Two people went up to the temple area to pray; one was a Pharisee and the other was a tax collector. So begins one of Jesus’ most familiar parables [Luke 18:9-14].
For many, perhaps, the point of the parable may be missed due to a negative and caricatured image of the Pharisees, reinforced by centuries of anti-Semitism and contempt for Judaism.
In Jesus’ time, the Pharisees were a deeply devout movement of lay people, preoccupied with being holy and fulfilling God’s Law. They were probably among the most religiously observant and morally upstanding people in 1st-century Israel. After the destruction of the Temple in 70 AD, it was the Pharisees who rebuilt Jewish life and reconstituted it in its post-biblical form (what we now call Orthodox Judaism). In effect, the Pharisees (and their followers) and those who became known as Christians (and their followers) were the two strains of Judaism that survived the Temple’s destruction. So they inevitably saw each other as rivals – one reason why the New Testament tends to highlight stories of Jesus’ conflicts with the Pharisees.
But the New Testament also preserves the memory of good relations Jesus had with various Pharisees and some important beliefs that they shared in common. In any case, we can only appreciate the parable if we understand that the Pharisee is the presumptively good person in the story – a good, religiously and morally upstanding person. Only then will we appreciate the surprise at the end.
Now the Pharisee, we are told, prayed: “O God, I thank you that I am not like the rest of humanity – greedy, dishonest, adulterous … I fast twice a week, and I pay tithes on my whole income.”
Presumably, he was telling the truth. The parable would make no sense if he were a phony, a hypocrite, who didn’t live the way he said he did. No, the whole point is precisely that he is a religiously and morally upstanding person, who faithfully and dutifully obeys God’s law. Indeed, he does even more than the minimum the Law requires. So, if anyone were going to go home justified, shouldn’t it be the Pharisee?
But the tax collector stood off at a distance and would not even raise his eyes to heaven but beat his breast and prayed, “O God, be merciful to me a sinner.”
Like the Pharisee, the tax collector was also telling the truth. Without knowing anything else about him, we know that, as a tax collector, he worked for the Romans. God had given the land of Israel as part of his permanent promise to his people forever. So to collaborate with the Romans was widely seen as self-evidently sinful. Everyone would have understood that. Hence, the tax collector’s honest prayer: “O God, be merciful to me a sinner.”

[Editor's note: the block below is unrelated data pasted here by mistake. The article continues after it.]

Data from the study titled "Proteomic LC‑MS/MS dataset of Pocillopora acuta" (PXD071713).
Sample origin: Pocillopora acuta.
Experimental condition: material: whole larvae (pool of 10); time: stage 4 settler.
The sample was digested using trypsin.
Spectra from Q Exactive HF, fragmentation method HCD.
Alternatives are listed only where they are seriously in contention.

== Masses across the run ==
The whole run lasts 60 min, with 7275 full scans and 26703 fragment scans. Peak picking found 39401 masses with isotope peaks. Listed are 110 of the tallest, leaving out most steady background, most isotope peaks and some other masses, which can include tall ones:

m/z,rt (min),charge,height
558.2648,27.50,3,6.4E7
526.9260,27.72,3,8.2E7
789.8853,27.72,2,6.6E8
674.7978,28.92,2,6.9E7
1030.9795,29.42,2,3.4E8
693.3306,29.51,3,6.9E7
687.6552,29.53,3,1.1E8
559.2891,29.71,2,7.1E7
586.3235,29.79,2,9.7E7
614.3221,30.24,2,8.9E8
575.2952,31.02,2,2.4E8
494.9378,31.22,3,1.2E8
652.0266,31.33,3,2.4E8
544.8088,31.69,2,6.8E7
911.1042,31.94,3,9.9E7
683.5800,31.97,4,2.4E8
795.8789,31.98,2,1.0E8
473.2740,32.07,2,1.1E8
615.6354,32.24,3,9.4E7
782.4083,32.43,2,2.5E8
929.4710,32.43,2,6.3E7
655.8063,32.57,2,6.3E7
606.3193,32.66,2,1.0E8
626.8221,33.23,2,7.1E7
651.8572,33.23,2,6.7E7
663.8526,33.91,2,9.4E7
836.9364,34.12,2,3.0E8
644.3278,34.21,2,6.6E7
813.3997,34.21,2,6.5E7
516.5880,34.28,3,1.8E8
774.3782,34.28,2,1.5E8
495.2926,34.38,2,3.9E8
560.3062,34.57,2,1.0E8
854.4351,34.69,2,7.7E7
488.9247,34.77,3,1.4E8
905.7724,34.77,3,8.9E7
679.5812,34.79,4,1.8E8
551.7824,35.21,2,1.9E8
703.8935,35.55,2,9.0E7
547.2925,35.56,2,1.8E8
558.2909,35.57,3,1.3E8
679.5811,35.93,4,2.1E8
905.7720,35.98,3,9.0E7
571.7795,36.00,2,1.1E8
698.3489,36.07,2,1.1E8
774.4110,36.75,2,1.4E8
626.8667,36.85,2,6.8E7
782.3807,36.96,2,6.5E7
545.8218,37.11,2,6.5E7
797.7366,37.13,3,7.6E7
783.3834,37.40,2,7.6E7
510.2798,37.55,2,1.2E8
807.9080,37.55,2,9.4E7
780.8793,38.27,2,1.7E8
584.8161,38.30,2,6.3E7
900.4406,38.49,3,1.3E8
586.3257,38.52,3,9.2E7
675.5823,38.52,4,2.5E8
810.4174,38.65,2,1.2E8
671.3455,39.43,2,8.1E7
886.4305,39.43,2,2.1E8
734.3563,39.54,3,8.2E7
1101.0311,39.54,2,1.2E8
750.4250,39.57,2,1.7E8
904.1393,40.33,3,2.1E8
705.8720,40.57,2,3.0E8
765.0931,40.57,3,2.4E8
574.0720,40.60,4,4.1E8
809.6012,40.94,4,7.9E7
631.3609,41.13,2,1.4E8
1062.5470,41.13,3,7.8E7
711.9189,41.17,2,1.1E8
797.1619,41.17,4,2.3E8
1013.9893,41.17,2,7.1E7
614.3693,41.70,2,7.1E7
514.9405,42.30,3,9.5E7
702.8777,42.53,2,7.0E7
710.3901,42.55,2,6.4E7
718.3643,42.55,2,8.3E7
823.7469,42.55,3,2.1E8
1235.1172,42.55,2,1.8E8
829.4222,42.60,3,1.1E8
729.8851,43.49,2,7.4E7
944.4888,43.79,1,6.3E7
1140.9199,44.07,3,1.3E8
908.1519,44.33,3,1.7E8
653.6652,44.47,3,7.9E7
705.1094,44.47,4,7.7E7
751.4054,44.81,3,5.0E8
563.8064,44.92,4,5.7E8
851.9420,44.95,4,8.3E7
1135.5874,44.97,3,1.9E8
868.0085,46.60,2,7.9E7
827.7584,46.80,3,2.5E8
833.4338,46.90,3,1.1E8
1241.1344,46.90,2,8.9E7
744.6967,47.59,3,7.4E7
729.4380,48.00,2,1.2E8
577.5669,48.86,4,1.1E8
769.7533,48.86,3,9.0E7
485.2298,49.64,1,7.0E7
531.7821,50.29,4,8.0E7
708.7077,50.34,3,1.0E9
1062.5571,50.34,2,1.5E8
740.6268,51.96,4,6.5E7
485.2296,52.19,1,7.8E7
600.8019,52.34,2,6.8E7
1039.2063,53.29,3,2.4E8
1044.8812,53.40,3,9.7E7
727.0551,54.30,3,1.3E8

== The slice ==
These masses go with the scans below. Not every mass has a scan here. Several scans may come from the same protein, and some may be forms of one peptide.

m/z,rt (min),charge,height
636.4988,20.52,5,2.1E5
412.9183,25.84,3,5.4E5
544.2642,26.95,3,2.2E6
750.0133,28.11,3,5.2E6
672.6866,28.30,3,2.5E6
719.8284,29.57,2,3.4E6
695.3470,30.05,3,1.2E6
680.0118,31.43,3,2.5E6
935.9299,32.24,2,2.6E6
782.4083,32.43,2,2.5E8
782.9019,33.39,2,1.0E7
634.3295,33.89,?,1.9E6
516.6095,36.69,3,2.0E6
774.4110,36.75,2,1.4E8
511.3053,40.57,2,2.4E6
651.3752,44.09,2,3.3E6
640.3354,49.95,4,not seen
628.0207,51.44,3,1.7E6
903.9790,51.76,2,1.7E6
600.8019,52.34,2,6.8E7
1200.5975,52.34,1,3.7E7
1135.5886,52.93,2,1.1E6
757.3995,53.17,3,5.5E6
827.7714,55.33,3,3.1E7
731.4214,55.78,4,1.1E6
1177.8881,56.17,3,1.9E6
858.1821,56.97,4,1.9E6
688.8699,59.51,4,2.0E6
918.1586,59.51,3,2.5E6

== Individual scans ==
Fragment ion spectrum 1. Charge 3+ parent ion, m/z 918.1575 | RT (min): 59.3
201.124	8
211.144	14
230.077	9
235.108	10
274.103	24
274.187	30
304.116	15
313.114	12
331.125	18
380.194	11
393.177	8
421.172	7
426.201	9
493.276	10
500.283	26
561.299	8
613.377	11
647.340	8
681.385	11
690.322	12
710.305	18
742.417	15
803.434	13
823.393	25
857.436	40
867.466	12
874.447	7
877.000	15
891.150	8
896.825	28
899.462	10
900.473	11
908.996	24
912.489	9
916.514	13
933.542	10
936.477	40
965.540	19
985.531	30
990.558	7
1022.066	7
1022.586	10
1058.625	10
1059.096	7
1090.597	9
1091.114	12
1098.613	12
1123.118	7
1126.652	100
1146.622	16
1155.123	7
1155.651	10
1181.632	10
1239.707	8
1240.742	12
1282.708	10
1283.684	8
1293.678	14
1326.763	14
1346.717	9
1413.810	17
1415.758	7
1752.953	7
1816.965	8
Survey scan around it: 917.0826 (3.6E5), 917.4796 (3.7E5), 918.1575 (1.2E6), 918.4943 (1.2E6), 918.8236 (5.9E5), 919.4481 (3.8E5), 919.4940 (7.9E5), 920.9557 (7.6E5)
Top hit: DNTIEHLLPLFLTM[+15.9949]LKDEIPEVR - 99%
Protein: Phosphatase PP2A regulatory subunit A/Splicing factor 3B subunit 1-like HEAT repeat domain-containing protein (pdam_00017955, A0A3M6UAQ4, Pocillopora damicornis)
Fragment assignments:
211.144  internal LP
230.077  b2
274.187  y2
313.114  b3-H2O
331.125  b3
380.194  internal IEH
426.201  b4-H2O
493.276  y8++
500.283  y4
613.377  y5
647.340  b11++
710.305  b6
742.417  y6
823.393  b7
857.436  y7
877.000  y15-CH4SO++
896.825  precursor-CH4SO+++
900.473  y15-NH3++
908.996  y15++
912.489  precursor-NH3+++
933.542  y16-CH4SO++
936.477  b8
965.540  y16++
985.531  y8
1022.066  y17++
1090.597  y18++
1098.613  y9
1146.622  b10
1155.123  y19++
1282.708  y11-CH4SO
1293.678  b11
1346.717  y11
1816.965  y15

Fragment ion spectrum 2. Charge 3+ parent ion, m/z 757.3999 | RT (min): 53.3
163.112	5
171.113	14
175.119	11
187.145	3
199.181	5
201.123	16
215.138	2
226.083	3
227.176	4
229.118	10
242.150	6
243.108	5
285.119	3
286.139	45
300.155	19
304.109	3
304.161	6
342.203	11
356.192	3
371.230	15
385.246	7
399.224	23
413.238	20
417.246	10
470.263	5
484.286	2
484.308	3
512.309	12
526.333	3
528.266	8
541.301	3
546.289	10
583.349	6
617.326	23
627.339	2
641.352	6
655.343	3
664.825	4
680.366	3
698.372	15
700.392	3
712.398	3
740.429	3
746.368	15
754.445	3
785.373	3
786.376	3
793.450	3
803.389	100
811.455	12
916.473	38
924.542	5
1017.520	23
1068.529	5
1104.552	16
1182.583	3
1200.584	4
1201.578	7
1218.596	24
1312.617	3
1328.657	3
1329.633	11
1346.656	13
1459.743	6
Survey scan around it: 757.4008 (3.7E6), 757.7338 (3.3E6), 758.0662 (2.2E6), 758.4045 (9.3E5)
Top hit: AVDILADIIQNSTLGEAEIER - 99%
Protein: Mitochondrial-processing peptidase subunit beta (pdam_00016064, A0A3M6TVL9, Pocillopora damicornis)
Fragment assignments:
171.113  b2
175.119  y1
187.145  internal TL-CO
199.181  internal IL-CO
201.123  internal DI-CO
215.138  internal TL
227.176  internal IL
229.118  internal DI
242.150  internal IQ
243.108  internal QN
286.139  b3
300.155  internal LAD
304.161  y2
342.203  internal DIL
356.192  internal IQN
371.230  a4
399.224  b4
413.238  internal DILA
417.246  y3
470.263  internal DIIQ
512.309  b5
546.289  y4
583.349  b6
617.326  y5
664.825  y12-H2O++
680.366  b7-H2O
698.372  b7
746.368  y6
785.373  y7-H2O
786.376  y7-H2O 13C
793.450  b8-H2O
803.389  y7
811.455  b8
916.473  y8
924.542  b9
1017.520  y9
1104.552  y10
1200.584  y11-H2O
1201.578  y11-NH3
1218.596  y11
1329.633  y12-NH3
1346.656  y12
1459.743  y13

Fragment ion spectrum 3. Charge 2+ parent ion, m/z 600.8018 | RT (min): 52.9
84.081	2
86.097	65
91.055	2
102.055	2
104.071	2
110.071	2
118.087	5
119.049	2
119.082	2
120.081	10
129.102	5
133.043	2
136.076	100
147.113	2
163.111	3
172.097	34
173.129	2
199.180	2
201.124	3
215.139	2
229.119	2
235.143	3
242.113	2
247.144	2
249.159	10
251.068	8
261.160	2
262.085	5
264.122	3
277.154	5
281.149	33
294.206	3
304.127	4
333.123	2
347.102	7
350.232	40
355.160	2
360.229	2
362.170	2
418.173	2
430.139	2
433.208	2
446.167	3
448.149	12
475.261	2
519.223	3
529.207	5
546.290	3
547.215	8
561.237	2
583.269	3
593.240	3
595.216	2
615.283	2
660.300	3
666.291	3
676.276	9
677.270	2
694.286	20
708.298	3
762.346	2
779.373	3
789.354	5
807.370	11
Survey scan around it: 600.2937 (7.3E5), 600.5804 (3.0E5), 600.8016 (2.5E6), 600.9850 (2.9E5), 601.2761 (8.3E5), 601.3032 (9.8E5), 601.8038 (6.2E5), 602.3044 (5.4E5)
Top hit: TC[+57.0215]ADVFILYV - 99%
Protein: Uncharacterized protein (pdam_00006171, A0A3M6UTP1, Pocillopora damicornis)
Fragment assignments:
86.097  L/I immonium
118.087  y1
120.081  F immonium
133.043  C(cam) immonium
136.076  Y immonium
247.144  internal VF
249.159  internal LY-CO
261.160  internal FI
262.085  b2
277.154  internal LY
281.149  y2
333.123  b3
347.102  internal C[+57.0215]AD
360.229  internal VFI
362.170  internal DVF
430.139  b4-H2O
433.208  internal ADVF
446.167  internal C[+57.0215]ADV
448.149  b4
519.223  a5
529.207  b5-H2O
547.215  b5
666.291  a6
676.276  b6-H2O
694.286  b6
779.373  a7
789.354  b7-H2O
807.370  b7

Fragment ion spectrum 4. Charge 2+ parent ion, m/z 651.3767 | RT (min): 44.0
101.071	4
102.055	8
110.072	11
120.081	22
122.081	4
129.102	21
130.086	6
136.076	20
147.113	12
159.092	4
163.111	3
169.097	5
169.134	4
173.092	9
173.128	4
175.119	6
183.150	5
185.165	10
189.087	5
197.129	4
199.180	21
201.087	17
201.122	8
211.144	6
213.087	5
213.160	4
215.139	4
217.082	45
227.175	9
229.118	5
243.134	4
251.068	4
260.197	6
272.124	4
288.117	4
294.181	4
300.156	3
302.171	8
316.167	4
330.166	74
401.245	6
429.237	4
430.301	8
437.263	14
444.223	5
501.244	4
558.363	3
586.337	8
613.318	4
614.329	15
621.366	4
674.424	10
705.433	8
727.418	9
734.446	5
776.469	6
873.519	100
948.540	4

But God had long been in the habit of being merciful – all the way back to when, instead of ending their lives after their sin, God instead made clothes for Adam and Eve. So, as surely everyone would have understood, if the tax collector were truly sorry for his sins, God might indeed be merciful even to him, and he too might go home justified.
That would have made a nice, happen ending to the parable.
Jesus, however, had a surprise in store, which must have totally shocked his audience. “I tell you, the tax collector went home justified, not the Pharisee.”
The shocker was not that God’s mercy might extend even to the tax collector and that he also could go home justified. The surprise was that the Pharisee – in spite of all the honest good that he was doing – did not!
So what went wrong?
In acknowledging his sin, the tax collector acknowledged that only God could get him out of the hole he had hopelessly dug for himself. But the Pharisee, Jesus tells us, spoke his prayer to himself. For all his moral correctness, even as he prayed he remained focused on himself – as if he, on his own, were the source of his good works, as if being justified in relation to God could ever be his own accomplishment.
That was – and is – a universal human temptation – as common in the 21st century as it was in the 1st. We all want praise and recognition for our accomplishments.. Yet didn’t Jesus, just 3 weeks ago, warn us? When you have done all you have been commanded to do, say, “We are unprofitable servants; we have done what we were obliged to do.”
If only the Pharisee had heard that and taken those words to heart! Then he might have understood – as the tax collector, whatever his other faults, evidently did – that God didn’t owe him anything. The kingdom of God is not about what I have accomplished. In fact, it’s not about me at all. It’s about God and about experiencing God’s great mercy God in my life, and so allowing myself to be changed by that experience of God’s mercy here and now, so as to continue to experience God’s mercy in his kingdom for all eternity.
Homily for the 30th Sunday in Ordinary Time, Immaculate Conception Church, Knoxville, TN, October 23, 2016.